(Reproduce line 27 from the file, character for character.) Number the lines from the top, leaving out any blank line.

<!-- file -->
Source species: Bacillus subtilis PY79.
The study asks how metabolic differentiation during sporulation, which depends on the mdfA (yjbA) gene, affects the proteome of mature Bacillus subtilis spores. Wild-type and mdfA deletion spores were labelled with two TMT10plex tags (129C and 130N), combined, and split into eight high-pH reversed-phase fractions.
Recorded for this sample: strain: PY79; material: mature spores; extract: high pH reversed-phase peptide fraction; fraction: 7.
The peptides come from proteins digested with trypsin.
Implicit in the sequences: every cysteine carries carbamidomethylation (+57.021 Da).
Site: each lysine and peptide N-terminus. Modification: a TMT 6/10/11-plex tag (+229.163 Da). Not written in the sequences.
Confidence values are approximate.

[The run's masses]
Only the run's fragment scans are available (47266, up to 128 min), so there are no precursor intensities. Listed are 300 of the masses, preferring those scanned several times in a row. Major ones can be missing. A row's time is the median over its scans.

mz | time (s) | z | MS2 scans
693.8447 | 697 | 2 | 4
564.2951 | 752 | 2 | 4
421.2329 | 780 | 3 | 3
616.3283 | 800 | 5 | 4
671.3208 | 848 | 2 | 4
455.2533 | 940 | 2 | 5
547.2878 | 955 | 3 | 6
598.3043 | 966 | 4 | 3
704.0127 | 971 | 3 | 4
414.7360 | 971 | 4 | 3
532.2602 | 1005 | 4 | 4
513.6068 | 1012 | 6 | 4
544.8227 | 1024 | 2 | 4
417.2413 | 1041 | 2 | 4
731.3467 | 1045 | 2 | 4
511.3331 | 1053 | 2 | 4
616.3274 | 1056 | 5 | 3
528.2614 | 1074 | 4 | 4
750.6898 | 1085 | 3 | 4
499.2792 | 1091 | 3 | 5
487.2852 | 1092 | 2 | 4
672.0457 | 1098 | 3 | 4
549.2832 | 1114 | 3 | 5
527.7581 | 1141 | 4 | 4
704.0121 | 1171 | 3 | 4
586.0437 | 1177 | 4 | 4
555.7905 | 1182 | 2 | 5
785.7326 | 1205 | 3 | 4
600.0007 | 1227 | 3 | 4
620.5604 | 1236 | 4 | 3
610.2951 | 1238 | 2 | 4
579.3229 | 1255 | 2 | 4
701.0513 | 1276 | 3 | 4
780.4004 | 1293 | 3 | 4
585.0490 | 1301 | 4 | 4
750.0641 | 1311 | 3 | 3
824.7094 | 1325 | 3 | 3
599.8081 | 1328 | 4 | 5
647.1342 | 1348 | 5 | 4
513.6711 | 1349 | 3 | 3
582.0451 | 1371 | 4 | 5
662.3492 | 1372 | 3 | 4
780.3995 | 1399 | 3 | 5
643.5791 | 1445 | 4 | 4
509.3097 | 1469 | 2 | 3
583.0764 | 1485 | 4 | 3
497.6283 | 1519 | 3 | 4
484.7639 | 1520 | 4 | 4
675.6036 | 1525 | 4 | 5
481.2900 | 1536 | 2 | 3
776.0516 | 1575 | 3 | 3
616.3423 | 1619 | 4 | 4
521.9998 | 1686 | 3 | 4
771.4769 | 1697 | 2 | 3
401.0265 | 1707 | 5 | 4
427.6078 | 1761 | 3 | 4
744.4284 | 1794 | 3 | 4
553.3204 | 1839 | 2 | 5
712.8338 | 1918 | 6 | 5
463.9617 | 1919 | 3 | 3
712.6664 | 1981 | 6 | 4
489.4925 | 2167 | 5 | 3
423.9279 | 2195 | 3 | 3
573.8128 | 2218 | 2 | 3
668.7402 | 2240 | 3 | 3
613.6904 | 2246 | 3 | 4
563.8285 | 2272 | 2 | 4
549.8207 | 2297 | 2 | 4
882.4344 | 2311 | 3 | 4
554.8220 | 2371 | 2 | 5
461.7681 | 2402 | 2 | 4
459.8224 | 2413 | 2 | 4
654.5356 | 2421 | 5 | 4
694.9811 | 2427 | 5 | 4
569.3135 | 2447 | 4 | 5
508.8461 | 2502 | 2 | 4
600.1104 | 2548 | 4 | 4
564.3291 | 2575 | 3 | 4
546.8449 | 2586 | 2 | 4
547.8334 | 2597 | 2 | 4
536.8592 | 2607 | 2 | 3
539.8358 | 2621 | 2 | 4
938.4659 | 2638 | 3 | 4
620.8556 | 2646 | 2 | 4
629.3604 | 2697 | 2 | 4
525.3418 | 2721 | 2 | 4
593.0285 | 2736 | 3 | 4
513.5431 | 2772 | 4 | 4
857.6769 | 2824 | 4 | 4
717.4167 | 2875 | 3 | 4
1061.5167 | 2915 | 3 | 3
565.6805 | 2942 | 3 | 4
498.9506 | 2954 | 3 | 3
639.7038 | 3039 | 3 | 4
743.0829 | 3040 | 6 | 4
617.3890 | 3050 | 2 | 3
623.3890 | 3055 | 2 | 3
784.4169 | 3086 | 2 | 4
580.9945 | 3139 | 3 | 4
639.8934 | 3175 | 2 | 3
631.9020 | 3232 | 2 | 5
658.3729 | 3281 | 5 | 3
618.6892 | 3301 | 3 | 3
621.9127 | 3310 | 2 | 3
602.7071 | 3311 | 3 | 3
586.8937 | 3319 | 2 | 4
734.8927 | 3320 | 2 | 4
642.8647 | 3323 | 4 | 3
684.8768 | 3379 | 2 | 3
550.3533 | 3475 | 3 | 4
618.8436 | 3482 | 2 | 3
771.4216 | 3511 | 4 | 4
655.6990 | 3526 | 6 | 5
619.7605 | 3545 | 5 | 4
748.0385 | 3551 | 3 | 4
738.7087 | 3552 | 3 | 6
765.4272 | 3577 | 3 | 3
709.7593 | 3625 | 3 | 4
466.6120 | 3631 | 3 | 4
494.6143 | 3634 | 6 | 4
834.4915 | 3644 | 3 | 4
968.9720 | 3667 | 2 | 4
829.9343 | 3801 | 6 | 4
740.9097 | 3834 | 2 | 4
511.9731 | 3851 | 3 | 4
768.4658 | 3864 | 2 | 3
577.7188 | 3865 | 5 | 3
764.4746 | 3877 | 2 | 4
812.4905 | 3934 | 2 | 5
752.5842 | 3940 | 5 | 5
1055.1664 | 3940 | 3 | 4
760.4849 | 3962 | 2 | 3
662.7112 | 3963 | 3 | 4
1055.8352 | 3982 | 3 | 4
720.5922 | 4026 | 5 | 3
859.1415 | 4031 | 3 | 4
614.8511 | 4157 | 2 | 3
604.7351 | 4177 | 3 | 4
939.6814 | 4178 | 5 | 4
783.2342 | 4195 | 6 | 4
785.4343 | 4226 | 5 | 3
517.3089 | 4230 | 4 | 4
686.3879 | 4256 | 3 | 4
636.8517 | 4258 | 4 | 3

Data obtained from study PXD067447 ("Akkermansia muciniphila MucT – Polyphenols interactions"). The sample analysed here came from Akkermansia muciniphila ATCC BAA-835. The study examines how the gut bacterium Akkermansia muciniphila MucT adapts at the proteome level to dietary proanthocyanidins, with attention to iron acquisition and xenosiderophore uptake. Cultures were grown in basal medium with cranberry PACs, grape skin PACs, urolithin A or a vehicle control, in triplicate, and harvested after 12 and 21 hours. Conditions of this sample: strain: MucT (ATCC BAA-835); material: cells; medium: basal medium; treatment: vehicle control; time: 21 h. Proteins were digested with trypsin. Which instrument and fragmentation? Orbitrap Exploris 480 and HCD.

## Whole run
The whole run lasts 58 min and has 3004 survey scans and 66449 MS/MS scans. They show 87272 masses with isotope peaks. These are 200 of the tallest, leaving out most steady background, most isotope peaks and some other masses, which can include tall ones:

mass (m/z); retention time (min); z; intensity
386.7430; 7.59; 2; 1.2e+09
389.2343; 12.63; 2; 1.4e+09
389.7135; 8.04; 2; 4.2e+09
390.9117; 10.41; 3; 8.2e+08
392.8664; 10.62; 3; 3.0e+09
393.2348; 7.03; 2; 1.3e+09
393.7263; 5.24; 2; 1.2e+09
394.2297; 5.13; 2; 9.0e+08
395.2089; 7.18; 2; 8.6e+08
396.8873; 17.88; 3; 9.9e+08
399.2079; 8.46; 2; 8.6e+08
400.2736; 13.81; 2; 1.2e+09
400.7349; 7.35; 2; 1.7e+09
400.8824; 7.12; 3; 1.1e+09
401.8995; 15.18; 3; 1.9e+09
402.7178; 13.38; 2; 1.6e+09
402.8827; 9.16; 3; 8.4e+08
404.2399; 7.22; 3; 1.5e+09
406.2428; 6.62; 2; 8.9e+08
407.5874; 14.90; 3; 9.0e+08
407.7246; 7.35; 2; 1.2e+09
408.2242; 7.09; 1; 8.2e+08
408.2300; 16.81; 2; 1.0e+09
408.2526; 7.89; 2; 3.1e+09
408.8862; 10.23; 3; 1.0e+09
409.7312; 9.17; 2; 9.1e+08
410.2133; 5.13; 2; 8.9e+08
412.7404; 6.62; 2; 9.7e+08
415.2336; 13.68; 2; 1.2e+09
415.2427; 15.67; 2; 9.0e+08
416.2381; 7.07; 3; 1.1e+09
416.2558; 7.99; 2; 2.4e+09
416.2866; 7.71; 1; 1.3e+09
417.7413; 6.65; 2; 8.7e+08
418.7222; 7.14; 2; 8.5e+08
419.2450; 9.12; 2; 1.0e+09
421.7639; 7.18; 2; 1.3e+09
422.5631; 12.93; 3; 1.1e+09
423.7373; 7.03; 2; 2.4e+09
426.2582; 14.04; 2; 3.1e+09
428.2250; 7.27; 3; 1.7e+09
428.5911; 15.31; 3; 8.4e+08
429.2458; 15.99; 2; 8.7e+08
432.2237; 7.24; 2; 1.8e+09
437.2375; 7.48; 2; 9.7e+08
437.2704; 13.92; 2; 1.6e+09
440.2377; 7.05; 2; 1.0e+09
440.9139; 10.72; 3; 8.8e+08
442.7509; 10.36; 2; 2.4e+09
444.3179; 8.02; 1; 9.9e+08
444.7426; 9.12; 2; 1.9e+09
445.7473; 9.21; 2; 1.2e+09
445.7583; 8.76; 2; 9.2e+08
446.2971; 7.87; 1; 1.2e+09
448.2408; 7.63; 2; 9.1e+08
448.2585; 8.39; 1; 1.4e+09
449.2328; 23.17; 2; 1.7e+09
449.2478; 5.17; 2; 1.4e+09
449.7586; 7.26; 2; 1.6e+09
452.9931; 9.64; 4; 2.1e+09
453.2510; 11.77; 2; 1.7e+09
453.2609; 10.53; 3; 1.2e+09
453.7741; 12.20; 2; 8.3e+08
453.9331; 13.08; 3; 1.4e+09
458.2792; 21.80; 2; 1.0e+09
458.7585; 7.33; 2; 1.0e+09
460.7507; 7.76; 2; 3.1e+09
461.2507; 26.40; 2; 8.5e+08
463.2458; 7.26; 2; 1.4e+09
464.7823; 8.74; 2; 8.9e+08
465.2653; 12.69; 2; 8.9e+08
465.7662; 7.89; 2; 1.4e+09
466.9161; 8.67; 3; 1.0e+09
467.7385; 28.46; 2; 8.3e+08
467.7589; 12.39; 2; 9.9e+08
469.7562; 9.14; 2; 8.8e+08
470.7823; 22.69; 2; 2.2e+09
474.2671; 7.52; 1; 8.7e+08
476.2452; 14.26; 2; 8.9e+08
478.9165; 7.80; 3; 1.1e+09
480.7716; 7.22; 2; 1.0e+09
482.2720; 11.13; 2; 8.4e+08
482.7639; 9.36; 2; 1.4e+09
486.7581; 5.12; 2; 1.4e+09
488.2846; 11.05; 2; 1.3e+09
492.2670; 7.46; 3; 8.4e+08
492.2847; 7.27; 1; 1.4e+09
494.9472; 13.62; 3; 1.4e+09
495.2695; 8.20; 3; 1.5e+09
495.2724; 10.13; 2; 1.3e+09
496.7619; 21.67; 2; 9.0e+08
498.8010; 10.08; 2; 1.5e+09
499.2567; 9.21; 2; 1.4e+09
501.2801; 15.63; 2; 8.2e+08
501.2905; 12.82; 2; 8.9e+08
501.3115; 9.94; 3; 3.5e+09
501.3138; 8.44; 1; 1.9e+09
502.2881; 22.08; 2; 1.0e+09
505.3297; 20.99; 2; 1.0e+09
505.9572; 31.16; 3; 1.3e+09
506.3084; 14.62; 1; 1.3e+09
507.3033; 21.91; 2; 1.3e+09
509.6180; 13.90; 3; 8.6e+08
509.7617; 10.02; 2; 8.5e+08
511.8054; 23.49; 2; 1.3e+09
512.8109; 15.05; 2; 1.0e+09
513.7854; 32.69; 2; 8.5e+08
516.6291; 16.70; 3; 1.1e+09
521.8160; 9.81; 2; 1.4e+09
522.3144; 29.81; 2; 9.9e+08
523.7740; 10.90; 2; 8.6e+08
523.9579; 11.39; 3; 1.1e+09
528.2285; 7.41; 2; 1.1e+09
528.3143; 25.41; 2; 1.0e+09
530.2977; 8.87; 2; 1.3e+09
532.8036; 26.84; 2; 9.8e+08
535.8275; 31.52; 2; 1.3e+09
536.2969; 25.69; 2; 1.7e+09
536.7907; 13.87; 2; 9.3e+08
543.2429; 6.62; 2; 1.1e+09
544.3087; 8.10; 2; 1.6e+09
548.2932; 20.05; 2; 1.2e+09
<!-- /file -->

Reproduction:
616.3274 | 1056 | 5 | 3